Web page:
(Pocket-lint) - Stuart has got himself into a situation. He has been chasing this young lady called Bebe Hart. A couple of sessions at the pool have convinced Stuart he has the right girl and it seems a good way of bringing some extra income into his dilapidated homestead.

Stuart, the romantic he is, takes Bebe to watch the sunset over the ocean, where he learns that she's actually unemployed and only after his cash. Stuart doesn't really care, because he has already lined up his boss as a bedmate, and gives poor (literally) Bebe the flick. Such is the life of a Sim.

The Sims has been one of the bizarre success stories of gaming. Hideously addictive, loved by some and reviled by others, it is a stalwart of PC gaming, with spin-off console editions never really cutting the mustard thanks either to cutting features or fiddly controls.

We've been playing The Sims 3 on both PC and Mac, thanks to the universal nature of the disc, and the game is the same on both platforms. A slow install, it still seems to suffer from that data-heavy problem of the previous games, with starting and quitting the game, as well as saving, always a lengthy process.

In terms of looks, things are very much the same as they were before. There has been some cosmetic tweaking in the control bar at the bottom of the screen, but not so much that you'd encounter any problems if you were a fan of Sims 2.

Overall the graphics are pretty similar, the same, perhaps, although many of the items you buy have been refreshed, and there is lots more detail once you get up close. The whole Sims world maintains that great sense of humour, with amusing names and interesting descriptions, making it a joy to explore.

With every new Sims game comes a huge heap of customisation and this iteration is no exception; you can now customise your character to a greater extent than before. You can just cut through them by picking defaults and jumping into the game, but if you can't make your character look like yourself or someone you know, then are you really a Sims fan?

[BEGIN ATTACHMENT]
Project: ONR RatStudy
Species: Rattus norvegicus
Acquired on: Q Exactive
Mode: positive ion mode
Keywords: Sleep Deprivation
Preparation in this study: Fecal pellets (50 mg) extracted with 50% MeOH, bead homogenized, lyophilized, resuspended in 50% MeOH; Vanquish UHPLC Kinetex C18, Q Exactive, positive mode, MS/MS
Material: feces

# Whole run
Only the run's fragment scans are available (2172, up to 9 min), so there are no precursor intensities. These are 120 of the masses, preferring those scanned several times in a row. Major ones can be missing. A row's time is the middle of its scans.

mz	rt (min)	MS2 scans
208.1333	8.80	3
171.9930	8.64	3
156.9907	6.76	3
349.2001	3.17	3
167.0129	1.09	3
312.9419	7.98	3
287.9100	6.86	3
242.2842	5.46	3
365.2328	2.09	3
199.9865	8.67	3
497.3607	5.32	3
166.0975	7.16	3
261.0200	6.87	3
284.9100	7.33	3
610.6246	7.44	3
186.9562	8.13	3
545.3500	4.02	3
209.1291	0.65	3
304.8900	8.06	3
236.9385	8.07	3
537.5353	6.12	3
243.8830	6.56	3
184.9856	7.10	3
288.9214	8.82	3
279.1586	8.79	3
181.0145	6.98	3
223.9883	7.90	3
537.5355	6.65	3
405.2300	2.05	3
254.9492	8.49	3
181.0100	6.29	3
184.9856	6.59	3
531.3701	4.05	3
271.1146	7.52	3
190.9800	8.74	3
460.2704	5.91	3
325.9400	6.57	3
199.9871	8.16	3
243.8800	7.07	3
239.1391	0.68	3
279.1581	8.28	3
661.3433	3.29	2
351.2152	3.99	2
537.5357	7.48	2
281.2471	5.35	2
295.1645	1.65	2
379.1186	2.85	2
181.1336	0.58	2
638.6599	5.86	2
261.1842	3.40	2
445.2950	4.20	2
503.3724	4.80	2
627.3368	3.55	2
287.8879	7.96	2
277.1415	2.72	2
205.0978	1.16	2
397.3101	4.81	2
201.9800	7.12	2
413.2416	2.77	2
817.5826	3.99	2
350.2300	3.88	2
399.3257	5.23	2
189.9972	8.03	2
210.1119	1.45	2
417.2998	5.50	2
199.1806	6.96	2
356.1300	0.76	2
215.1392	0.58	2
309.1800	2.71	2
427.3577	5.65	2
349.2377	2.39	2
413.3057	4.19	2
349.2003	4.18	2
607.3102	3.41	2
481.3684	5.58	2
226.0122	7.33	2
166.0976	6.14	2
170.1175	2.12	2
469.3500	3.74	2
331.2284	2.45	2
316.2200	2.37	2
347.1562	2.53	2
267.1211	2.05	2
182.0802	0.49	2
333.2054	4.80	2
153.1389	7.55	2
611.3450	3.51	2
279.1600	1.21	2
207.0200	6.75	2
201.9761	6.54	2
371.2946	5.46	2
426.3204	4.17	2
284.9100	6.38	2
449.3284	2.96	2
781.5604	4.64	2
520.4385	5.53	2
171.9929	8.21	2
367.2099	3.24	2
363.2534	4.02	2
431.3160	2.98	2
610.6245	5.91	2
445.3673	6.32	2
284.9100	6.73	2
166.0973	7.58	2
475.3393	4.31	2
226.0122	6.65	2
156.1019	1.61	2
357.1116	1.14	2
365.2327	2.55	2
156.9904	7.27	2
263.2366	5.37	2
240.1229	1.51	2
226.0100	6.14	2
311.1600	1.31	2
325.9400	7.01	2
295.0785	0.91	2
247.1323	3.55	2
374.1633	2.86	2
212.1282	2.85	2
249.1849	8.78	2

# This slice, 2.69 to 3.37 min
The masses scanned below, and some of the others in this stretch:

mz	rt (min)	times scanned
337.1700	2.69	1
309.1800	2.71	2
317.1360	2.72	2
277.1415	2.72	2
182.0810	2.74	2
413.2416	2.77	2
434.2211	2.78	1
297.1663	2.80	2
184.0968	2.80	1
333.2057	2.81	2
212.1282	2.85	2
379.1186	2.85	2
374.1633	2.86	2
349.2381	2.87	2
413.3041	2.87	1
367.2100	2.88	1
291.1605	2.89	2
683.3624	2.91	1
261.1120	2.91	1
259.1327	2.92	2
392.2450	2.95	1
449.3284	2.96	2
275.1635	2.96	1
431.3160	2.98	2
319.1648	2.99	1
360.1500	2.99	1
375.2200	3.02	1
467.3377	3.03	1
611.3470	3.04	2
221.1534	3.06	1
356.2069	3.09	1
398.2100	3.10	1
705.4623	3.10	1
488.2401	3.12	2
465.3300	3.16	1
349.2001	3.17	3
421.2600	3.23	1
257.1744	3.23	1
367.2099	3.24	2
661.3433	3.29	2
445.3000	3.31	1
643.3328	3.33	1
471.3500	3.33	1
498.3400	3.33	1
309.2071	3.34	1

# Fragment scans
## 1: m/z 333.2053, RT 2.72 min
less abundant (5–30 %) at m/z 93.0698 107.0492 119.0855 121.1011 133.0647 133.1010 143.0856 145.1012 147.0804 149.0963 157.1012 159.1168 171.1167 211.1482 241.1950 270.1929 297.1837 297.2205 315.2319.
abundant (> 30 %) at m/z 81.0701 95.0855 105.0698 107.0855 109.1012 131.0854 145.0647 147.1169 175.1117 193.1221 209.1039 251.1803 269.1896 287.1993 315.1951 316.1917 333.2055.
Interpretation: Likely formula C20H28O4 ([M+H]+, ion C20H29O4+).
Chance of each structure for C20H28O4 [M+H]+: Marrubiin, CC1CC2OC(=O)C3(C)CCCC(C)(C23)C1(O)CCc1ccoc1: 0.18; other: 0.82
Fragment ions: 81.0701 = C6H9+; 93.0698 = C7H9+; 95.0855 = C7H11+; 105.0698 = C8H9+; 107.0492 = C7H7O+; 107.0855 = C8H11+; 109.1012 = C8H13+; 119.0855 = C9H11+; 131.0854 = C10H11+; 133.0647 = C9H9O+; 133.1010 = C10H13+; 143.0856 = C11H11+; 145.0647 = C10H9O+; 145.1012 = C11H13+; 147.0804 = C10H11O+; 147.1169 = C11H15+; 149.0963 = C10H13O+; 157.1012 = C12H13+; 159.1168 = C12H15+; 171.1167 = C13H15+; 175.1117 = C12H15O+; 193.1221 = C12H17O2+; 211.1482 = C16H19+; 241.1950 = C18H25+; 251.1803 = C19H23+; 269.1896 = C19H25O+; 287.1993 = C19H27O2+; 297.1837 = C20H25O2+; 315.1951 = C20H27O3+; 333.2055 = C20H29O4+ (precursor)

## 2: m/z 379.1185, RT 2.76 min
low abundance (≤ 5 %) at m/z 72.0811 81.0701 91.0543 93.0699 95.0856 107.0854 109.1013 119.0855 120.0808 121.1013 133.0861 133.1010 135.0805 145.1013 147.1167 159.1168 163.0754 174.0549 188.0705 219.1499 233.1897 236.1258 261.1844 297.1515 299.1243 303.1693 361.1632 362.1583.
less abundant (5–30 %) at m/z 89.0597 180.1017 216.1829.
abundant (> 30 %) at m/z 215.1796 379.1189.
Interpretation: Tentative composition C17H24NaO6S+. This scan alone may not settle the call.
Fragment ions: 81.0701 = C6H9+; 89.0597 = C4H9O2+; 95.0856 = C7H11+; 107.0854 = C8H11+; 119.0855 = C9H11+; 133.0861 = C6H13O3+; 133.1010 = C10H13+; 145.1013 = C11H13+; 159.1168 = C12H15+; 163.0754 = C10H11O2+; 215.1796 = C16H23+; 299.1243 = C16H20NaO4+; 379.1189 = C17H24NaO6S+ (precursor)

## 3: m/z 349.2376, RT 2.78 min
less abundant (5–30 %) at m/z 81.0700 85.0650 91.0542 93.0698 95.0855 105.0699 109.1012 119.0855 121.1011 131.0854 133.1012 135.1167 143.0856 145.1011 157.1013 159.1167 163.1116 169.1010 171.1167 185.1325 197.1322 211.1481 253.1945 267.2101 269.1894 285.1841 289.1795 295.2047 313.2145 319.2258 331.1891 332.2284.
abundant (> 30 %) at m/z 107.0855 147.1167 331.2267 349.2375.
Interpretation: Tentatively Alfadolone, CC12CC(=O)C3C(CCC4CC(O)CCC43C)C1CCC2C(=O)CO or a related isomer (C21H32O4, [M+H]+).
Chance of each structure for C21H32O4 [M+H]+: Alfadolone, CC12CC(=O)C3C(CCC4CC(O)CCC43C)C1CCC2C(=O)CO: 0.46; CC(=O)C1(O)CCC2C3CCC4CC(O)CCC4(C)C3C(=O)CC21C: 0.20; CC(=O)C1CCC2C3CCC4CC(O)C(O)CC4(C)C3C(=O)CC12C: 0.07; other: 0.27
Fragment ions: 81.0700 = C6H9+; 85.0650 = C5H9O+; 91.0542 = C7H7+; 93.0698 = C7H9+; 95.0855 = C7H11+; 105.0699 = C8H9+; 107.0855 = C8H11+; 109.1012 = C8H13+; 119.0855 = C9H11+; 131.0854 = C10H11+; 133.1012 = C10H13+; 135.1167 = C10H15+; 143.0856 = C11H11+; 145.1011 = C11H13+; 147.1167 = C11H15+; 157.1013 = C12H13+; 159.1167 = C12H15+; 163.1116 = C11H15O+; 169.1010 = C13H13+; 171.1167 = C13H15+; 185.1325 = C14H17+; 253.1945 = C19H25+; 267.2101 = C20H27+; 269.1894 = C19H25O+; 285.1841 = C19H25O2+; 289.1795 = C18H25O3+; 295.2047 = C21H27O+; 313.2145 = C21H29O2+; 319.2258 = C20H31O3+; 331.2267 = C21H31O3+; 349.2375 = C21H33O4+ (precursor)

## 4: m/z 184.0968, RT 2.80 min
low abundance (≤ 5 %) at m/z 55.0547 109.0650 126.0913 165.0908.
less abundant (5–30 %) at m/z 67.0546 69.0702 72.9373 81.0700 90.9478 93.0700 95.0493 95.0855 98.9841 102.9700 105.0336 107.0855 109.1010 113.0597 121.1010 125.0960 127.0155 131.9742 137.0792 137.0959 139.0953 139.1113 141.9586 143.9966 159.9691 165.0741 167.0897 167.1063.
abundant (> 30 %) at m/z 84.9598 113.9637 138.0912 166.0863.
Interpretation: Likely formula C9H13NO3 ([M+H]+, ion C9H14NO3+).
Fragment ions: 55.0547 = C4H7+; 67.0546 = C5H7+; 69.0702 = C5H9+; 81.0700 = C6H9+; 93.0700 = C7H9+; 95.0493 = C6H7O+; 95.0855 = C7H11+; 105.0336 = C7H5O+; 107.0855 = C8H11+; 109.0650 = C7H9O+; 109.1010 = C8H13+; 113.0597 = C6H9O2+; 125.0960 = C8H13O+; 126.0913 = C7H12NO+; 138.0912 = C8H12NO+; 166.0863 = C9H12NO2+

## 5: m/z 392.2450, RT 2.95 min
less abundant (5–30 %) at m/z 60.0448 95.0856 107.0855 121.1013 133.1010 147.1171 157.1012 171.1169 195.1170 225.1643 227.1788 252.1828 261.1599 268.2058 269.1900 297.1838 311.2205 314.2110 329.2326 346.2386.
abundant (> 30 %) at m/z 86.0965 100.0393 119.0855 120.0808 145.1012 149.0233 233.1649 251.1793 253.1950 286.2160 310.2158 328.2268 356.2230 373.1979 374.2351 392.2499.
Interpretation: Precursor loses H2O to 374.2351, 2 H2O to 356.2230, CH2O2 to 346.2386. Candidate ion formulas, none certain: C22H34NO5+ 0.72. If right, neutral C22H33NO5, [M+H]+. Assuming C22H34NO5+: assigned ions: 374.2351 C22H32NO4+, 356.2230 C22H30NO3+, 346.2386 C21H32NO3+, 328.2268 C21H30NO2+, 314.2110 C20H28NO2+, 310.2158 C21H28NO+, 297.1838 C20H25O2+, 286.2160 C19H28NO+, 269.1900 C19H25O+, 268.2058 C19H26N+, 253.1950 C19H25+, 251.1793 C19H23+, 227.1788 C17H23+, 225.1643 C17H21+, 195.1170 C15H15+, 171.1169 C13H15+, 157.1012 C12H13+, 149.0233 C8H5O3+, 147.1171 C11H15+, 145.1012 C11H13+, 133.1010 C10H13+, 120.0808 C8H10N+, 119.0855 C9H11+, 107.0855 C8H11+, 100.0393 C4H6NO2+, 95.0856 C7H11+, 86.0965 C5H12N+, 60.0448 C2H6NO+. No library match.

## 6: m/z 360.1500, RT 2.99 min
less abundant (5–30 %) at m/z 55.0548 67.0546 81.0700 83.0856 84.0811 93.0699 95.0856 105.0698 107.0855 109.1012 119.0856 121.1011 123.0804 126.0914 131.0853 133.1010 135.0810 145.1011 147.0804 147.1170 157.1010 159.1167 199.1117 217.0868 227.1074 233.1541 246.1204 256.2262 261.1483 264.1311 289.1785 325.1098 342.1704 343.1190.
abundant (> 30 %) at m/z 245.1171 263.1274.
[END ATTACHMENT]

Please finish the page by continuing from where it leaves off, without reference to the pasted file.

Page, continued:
The game plays out very much as before, but many of the boundaries have been broken down. You could visit other locations in Sims 2, but here you can go pretty much anywhere. You don't need a taxi either. You can walk, or buy your own car or bike. After weeks of being collected for work, we found it was a 5-minute walk through the park, giving us an extra 40 minutes or so to mince around the house in the morning.

This opens up a wider world of possibilities for your Sims. Hate your job? You don't have to search the Internet for or wait for an opening in the paper, you can just venture off elsewhere and get a job doing something else. Equally, you can leave work and go straight out on the town, without having to go home first – ideal for dating the boss.

The community is also much more interactive. Regular competitions and events make life more interesting, and perhaps more real, giving you the chance to get out and get involved, meeting Sims, learning skills and having fun.

Not that you'll have the time mind you. As before, you may well find that you get stuck in that constant cycle of eat, sleep, wash, pee, work. Things don't seem as critical as before and Sims 3 does let you know how long it will be before things start to affect your mood. One of the big problems with Sims 2 was chronic depression that sometimes just ended in your Sim dying. It's always difficult when your virtual girlfriend is buried in the garden of your virtual house.

But the Sims world doesn't just chug along happily. There is still that huge irritation of delay between actions. You want to greet the person at the door, but by the time you've put down that book and walked downstairs, they've gone. Every Sims gamer has also had that 10-minute face-off trying to get through the toilet door.

It's a shame as it suggests the system is slightly too complicated for its own good. Waiting for a Sim-on-Sim interaction to finish so you can empty your bursting bladder is hugely frustrating, especially when there seems to be no way around it.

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The ability to speed up time has also been an essential element to the Sims, but here it seems slower than ever. There's a risk that you'll be sitting around wasting valuable (real) time, whilst your Sim sleeps.

You can now video your Sims in action too, with the ability to stitch together movies, if that takes your fancy.


It's a shame that things detract from the gameplay in what is an otherwise excellent game. Yes, we've seen much of it before and essentially it is the same game, but the advancements here do mean you have more options that ever available to you. Whether you take advantage of them, or lead a simple happy life is up to you.

Writing a review on Sims 3 is practically impossible because of the number of variations. But at the same time, this isn't a flash-in-the-pan first person shooter that one day you'll complete. With online downloads, customisation galore and the promise of more new items every month, there is plenty here to get your teeth into.

The question really is whether The Sims will hold your attention for the second and third time around. We love the new features, but find ourselves still frustrated by the same old things.

Writing by Chris Hall.